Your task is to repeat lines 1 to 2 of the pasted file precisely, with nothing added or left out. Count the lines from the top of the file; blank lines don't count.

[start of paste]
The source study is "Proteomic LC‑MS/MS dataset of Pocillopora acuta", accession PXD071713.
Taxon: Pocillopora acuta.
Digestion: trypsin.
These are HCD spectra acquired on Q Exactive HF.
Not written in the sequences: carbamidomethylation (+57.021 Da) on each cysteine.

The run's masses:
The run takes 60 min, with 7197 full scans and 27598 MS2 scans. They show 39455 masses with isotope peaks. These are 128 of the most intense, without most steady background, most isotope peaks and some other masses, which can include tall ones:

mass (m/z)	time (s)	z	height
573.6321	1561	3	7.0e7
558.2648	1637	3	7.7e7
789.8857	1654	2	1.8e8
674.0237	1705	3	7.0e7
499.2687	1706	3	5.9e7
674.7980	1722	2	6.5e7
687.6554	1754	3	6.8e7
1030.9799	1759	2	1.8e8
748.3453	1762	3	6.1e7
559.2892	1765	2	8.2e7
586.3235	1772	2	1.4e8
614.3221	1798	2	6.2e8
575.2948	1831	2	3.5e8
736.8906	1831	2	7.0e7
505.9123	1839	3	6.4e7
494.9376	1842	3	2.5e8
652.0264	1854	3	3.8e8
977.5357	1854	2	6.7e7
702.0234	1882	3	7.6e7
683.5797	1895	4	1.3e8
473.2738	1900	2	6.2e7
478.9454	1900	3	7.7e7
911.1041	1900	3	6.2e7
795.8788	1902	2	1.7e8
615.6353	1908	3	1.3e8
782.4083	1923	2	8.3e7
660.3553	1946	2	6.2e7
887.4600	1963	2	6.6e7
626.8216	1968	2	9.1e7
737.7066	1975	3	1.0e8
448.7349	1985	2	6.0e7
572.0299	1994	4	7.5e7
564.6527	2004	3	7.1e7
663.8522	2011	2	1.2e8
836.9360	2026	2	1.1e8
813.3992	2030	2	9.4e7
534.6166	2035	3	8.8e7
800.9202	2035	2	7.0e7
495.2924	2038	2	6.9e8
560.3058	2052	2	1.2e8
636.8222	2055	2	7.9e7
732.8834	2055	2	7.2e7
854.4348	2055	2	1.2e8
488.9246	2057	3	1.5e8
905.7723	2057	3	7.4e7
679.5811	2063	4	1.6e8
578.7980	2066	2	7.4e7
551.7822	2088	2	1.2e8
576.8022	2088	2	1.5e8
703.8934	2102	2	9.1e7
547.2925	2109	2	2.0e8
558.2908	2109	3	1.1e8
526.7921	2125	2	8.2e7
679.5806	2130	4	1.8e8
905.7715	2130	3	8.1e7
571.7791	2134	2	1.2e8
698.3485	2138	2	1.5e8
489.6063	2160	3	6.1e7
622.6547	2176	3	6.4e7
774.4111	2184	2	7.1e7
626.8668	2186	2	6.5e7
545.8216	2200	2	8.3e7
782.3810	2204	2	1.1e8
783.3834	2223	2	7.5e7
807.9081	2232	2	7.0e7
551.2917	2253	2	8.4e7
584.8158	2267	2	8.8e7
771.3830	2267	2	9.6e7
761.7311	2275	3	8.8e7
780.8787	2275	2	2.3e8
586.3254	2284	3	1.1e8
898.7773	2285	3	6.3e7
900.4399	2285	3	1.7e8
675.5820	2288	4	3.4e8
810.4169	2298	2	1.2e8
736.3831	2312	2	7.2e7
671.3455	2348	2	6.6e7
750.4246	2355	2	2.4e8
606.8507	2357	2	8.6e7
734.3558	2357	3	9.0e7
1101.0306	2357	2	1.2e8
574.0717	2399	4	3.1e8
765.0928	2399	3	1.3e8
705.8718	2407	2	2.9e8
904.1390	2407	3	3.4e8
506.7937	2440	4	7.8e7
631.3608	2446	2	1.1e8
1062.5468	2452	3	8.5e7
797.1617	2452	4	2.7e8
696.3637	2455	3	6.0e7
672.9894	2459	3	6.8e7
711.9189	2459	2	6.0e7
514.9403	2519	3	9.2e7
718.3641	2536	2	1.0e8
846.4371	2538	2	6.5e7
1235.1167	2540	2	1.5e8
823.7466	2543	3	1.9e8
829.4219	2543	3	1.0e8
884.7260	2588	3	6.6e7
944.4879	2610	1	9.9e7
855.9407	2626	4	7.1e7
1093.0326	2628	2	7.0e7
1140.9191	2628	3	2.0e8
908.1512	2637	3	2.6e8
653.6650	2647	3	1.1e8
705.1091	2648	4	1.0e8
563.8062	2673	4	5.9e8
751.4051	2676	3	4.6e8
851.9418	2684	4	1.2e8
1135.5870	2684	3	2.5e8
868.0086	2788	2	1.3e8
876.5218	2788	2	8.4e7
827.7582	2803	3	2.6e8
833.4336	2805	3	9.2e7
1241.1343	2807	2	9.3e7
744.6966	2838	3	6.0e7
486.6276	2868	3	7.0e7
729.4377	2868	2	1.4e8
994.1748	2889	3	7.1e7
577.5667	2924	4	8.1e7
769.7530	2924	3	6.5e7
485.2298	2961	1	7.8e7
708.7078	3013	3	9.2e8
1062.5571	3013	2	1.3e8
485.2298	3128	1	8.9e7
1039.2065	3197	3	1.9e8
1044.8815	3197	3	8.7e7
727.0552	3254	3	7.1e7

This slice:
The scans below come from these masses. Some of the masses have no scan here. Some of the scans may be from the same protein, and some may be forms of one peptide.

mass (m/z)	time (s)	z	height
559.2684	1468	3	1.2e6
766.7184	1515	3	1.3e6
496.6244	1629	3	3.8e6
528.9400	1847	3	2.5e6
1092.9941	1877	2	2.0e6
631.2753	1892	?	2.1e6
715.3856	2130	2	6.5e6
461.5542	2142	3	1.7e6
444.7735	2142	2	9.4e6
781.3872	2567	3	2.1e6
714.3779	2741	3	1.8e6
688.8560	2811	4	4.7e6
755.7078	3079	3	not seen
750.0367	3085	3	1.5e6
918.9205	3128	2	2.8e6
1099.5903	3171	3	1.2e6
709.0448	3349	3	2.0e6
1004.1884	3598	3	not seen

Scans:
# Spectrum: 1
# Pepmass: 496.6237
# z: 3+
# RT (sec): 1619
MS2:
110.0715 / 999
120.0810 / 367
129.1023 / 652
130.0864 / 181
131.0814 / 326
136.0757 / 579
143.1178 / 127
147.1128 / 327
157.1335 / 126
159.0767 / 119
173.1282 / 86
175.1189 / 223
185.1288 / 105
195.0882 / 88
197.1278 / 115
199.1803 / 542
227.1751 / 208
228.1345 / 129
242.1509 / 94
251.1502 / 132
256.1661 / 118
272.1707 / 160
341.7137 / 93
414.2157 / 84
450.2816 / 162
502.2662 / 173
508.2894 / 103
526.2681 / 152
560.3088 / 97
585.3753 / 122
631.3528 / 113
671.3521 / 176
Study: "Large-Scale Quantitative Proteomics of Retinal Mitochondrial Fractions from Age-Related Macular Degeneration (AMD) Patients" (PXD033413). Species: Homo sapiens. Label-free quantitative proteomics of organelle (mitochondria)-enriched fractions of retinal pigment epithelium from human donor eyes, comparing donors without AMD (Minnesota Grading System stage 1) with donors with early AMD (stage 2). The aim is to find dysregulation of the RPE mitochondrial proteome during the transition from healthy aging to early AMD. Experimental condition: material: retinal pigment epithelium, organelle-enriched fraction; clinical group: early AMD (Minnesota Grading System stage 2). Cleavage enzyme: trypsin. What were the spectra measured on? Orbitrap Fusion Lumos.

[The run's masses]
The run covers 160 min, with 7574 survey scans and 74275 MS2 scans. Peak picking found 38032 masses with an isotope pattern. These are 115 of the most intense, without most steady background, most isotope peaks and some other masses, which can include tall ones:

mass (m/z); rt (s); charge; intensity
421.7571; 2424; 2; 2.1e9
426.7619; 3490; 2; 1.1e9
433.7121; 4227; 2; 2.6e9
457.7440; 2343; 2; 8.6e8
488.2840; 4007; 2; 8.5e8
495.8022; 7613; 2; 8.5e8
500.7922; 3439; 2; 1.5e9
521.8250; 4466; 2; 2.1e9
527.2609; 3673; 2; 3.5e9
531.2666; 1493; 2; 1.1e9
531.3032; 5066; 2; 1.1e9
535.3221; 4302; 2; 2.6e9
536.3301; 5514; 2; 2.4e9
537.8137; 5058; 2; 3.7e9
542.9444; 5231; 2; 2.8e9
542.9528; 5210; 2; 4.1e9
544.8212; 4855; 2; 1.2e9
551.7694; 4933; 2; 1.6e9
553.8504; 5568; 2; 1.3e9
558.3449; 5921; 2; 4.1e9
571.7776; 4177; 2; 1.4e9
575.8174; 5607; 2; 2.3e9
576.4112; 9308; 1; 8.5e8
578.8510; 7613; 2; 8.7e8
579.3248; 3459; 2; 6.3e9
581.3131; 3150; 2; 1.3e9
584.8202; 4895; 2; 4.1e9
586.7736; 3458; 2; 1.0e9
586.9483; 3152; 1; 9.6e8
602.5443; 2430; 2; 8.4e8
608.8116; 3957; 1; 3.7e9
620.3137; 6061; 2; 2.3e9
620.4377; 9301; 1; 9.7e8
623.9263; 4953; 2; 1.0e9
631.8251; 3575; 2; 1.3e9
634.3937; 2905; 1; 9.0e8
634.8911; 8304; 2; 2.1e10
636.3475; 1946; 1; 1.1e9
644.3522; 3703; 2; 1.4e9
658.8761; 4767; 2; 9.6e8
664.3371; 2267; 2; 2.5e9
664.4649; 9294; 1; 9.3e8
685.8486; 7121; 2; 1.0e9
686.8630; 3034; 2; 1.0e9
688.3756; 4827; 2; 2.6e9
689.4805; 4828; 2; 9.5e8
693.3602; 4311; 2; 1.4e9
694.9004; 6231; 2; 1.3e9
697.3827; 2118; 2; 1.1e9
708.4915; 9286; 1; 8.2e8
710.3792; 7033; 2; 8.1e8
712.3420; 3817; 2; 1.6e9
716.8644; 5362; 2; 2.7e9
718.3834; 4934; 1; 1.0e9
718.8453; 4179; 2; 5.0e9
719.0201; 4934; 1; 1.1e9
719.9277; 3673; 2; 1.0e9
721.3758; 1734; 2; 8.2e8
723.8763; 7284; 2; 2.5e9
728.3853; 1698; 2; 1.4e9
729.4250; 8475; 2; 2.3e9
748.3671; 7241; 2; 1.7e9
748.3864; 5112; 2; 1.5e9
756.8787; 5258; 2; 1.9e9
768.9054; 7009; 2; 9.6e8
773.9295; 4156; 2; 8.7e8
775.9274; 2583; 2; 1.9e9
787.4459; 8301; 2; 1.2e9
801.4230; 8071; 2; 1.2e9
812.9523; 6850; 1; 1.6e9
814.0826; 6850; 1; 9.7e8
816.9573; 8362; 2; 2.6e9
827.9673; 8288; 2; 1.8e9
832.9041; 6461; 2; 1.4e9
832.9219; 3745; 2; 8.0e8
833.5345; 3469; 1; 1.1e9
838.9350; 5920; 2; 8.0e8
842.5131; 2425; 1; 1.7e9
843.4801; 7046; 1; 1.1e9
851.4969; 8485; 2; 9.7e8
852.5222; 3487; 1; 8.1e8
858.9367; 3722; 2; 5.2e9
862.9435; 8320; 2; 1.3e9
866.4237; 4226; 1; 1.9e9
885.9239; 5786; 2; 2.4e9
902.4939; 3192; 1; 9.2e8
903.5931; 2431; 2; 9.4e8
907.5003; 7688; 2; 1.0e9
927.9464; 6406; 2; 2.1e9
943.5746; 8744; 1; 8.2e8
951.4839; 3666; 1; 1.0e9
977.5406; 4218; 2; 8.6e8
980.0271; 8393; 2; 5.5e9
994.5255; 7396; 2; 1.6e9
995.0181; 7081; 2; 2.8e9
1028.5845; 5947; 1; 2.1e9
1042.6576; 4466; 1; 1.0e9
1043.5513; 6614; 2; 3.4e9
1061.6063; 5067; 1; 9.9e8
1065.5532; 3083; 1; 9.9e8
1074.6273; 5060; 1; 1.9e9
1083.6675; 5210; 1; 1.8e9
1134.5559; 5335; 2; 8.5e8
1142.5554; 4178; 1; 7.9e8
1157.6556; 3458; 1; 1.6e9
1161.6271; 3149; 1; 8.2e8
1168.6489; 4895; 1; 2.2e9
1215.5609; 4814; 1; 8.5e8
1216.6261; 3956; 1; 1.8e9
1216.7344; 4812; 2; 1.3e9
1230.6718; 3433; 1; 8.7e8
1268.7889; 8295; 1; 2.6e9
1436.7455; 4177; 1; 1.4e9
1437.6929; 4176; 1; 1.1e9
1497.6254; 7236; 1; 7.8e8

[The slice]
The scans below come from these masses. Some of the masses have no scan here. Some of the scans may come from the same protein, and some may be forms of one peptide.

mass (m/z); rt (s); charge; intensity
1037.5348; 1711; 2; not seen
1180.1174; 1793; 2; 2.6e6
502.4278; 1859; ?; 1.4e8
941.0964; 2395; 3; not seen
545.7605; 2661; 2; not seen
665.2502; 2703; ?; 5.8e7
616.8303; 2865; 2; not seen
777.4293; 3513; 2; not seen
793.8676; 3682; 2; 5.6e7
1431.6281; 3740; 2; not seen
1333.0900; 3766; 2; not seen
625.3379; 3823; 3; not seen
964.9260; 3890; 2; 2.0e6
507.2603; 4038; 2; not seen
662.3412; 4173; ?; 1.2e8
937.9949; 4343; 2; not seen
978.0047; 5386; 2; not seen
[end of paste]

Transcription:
The source study is "Proteomic LC‑MS/MS dataset of Pocillopora acuta", accession PXD071713.
Taxon: Pocillopora acuta.